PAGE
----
The invention can be better understood by reference to the drawings illustrating the preferred embodiments of the invention. The same numerical designation is used in all the Figures where identical elements are shown.
FIG. 1 is a perspective view of a frame-shaped seal means of the present invention.
FIG. 2 is a cross-sectional view taken along line 2--2 of FIG. 1.
FIG. 3, is another embodiment of the seal means of the present invention showing a cross-sectional view of the seal means.
FIG. 4 is another embodiment of the seal means of the present invention showing a front view of a corner portion of the seal means.
FIG. 5 is a cross-sectional view taken along line 5--5 of FIG. 4.
FIG. 6 is another embodiment of the seal means of the present invention showing a front view of a corner portion of the seal means.
FIG. 7 is a cross-sectional view taken along line 7 of FIG. 6.
FIG. 8 is another embodiment of the seal means of the present invention showing a front view of a corner portion of the seal means.
FIG. 9 is a cross-sectional view taken along line 9--9 of FIG. 8.
FIG. 10 is another embodiment of the seal means of the present invention showing a cross-sectional view of the seal means.
FIG. 11 is another embodiment of the seal means of the present invention showing a cross-sectional view of the seal means.
FIG. 12 is another embodiment of the seal means of the present invention showing a cross-sectional view of the seal means with rigidifying material embedded therein.
FIG. 13 is another embodiment of the seal means of the present invention showing a cross-sectional view of the seal means having a bi-layer construction.
FIG. 14 is another embodiment of the seal means of the present invention showing a cross-sectional and exploded view of the seal means with a spacer member.
FIG. 15 is a perspective view of a corner portion of an electrolysis cell assembly showing adjacent filter press cell frames and an embodiment of the seal means of the present invention.
FIG. 16 is a cross-sectional view of a portion of an electrolysis cell assembly of FIG. 15.
FIG. 17 is a perspective and partially cut-away view of a corner portion of an electrolysis cell assembly showing adjacent filter press cell frames, a membrane, and another embodiment of the seal means of the present invention.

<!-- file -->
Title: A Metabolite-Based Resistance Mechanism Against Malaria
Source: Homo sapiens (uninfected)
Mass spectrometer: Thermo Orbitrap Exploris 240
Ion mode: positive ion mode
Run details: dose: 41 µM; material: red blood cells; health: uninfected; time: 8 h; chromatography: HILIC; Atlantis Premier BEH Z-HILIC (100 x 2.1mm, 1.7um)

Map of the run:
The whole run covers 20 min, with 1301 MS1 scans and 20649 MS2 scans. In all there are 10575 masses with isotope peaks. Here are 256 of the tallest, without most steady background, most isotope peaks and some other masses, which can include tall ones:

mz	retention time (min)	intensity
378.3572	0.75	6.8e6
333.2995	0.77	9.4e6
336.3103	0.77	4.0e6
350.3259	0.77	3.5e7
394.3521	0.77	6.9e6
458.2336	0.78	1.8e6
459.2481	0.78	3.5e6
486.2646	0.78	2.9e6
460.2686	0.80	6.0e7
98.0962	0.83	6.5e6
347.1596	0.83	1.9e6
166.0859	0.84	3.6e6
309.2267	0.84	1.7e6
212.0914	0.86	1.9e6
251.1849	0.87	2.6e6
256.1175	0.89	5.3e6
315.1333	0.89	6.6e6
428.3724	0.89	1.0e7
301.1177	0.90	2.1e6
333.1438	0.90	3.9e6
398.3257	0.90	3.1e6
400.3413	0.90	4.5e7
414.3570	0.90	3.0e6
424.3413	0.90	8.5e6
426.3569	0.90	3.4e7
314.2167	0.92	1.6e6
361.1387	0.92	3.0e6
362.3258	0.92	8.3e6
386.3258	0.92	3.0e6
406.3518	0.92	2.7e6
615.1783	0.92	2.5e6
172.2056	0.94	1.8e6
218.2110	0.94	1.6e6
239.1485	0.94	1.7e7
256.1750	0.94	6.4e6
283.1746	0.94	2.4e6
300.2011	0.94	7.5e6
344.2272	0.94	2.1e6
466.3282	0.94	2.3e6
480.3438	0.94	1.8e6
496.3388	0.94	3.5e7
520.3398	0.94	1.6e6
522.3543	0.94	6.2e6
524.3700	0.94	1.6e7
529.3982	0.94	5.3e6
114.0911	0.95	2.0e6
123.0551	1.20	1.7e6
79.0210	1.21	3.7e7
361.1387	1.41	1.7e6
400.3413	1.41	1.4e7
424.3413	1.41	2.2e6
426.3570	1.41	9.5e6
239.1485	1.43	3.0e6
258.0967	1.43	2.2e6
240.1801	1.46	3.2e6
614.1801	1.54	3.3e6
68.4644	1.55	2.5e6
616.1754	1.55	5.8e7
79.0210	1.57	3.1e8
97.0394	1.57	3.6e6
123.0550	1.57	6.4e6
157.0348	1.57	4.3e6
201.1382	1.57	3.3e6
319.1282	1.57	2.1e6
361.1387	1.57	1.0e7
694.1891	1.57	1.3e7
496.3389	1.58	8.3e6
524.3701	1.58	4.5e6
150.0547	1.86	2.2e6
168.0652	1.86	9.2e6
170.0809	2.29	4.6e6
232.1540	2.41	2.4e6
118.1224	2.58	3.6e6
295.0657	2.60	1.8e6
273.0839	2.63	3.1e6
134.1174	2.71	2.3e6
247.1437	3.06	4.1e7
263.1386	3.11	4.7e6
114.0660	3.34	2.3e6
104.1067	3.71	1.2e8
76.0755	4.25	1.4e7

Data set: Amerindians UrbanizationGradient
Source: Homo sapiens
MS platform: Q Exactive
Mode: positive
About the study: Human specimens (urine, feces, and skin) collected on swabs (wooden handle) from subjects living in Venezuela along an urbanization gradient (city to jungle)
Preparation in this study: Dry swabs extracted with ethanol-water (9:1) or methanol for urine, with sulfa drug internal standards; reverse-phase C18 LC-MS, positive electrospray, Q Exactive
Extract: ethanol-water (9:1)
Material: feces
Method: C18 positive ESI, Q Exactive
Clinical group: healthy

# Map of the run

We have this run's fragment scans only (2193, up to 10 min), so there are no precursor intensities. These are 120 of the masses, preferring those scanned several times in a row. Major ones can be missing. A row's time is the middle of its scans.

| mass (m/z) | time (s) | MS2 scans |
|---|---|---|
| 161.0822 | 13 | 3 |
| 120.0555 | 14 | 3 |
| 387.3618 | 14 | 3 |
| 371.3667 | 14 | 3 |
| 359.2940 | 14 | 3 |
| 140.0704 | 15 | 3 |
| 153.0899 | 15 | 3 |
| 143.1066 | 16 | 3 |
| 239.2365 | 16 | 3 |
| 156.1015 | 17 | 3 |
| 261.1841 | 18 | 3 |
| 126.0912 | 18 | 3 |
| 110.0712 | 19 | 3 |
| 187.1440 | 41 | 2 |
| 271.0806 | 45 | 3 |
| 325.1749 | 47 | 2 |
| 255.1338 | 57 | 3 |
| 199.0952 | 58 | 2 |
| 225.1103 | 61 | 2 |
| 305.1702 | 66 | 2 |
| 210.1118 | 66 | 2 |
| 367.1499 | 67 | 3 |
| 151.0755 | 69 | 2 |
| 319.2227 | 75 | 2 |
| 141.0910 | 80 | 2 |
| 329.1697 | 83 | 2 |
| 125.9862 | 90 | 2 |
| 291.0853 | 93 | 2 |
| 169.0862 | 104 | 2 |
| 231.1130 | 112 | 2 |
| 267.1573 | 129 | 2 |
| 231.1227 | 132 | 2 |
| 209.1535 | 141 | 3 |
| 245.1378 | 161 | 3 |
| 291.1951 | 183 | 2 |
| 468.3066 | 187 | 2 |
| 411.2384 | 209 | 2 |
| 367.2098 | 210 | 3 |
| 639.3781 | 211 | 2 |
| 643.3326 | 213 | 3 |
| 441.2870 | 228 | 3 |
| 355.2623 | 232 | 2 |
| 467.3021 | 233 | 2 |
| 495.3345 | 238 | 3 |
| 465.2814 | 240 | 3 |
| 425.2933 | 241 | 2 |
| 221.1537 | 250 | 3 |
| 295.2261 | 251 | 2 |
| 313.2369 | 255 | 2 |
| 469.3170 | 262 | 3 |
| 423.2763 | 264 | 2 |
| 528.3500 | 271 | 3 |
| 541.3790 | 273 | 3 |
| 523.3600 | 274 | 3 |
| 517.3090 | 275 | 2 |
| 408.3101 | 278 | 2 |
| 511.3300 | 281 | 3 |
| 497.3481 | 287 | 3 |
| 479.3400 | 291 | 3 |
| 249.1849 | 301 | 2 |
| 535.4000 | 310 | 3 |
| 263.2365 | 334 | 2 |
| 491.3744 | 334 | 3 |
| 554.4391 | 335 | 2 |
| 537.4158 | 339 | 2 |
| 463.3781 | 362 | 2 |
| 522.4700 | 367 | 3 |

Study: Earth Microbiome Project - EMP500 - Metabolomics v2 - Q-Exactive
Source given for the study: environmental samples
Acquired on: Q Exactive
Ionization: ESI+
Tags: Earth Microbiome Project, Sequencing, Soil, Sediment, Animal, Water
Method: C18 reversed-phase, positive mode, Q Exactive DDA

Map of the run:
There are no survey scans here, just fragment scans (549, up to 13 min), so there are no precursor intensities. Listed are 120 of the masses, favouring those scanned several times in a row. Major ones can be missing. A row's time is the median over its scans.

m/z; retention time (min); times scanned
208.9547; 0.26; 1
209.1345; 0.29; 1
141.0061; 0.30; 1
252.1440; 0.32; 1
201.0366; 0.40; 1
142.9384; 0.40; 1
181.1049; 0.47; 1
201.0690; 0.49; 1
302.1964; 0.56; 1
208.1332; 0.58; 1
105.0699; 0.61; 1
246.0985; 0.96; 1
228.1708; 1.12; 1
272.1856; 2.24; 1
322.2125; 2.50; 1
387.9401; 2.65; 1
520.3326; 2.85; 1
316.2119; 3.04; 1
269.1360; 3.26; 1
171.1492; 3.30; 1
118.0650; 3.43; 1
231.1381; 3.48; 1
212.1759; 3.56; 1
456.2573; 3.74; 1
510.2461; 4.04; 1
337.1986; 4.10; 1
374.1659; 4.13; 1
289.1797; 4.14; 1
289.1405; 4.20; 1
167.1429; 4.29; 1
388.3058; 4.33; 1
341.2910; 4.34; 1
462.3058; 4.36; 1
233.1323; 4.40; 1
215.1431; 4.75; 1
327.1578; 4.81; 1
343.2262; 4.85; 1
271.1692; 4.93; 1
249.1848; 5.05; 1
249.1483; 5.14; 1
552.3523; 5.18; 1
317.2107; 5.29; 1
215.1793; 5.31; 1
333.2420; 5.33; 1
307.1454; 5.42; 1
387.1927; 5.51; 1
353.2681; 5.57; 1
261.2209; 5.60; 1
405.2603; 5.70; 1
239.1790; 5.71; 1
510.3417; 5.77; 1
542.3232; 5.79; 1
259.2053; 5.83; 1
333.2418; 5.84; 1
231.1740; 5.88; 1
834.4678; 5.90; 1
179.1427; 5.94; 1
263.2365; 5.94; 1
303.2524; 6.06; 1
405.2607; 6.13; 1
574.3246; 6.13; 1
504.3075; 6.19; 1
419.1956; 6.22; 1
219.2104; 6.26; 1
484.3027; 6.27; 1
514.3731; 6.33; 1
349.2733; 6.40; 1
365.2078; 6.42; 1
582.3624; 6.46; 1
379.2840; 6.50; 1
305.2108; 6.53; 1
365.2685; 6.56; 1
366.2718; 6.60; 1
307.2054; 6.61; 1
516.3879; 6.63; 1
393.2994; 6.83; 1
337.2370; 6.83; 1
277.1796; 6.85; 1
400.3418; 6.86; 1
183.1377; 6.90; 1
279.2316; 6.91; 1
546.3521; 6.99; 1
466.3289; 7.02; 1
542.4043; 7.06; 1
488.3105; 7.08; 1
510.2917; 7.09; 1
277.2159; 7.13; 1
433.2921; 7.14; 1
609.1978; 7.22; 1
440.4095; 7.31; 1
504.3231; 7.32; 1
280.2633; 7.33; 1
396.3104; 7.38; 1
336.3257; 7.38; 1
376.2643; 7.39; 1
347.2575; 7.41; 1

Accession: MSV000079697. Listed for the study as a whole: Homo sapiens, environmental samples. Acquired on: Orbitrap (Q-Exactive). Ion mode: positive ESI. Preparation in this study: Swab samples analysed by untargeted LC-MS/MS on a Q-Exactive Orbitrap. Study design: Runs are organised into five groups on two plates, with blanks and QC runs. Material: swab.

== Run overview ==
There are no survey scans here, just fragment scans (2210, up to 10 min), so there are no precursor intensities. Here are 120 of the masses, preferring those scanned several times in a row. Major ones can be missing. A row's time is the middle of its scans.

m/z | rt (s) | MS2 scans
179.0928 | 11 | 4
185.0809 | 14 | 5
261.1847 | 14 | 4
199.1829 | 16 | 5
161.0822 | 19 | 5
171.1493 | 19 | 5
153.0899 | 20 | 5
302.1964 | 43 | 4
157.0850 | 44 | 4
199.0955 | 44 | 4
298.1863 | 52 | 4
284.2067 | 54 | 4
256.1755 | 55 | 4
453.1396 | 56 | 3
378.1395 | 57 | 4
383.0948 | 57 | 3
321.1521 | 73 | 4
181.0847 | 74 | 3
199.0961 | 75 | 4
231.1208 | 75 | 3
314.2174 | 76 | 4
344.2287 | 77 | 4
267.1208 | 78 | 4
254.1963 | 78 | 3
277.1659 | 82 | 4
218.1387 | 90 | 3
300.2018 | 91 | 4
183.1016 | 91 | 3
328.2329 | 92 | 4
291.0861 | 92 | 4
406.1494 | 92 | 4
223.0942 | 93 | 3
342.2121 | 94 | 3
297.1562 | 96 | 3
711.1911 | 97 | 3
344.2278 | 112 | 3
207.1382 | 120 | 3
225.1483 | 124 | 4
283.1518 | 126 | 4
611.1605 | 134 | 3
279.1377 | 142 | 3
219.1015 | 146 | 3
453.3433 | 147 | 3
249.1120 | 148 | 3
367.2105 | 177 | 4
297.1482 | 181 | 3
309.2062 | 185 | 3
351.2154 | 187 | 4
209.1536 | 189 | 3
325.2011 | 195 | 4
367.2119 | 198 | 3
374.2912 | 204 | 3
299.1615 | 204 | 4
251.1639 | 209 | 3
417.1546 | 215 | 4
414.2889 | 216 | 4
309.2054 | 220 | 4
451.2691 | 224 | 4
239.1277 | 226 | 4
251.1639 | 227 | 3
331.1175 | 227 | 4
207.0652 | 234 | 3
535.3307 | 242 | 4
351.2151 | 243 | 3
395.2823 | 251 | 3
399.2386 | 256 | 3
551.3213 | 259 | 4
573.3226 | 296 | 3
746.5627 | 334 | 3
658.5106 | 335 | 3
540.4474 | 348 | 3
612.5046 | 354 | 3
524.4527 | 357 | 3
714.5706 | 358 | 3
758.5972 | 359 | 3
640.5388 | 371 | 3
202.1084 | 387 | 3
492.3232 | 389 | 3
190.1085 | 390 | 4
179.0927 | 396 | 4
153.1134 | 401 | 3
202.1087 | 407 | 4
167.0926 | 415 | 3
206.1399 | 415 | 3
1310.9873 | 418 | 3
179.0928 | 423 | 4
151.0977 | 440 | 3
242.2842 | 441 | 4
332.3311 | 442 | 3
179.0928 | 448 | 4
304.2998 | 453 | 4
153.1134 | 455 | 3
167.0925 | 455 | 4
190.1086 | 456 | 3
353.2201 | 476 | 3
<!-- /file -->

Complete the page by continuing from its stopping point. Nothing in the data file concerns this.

FIG. 18 is a cross-sectional view of a portion of the electrolysis cell assembly of FIG. 17.
A frame-shaped seal means, generally referred to as numeral 20, is shown in FIGS. 1 and 2. Additional embodiments of seal means 20 are shown in FIGS. 3-14. The seal means 20, in this instance, is picture-framed and rectangular in shape, but is not to be limited thereto as other shapes such as square or circular may be used for the seal means 20. With reference to FIGS. 1 and 2, the seal means 20 as shown includes a substantially solid body 21a having side walls 21b which are preferably parallel, a generally planar top wall 21c, and a bottom wall generally referred to as 21d defined by a nonplanar or an uneven surface. "Substantially solid body" means the body may be porous or contain other materials embedded therein. The uneven surface, in this instance, may be in the form a series of ridges 22 and grooves 23 running parallel each other on the surface of the bottom wall 21d. In FIG. 1 there is shown the ridges 22 and grooves 23 rounded at the corners of the frame-shaped seal means 20, but this is not necessary for purposes of the invention. A cross-section view of the seal means 20, as shown in FIG. 2, shows the ridges 22 and groves 23 to be generally triangular in shape, although any cross-sectional shape may be used. For example, as shown in FIG. 10, the ridges 22 and grooves 23 may be of generally rectangular cross-section or, as shown in FIG. 11, the ridges 22 and grooves 23 may be of generally semicircular cross-section. Furthermore, although not necessary for the purpose of the present invention, the seal means 20 may contain flat end portions 24, as shown in FIG. 2. FIG. 3 shows a seal means 20 without flat end portions 24.
The uneven surface designated generally as the bottom wall 21d of the seal means 20 may be in the form of a plurality of concavities with ridge 25 as illustrated in FIGS. 4-9. Various shapes and sizes of the concavities are possible. However, it is preferred to use a uniform shape and size for the concavities. For example, the concavities may be pyramidal-shaped (FIG. 4), diamond-shaped (FIG. 6), or honeycomb-shaped (FIG. 8). The concavities provide ridges 25 adapted for contacting the gasket surface area of a cell frame member and providing an interface between the seal means and the gasket surface area of the cell frame member for sealing. In addition, the concavities advantageously provide non-interconnecting cup-like traps adapted for catching random gas or electrolyte leaks. In addition, the concavities provide a cup-like suction effect when compressed and are adapted for a gasket-to-frame attachment for vertically walled seal surfaces.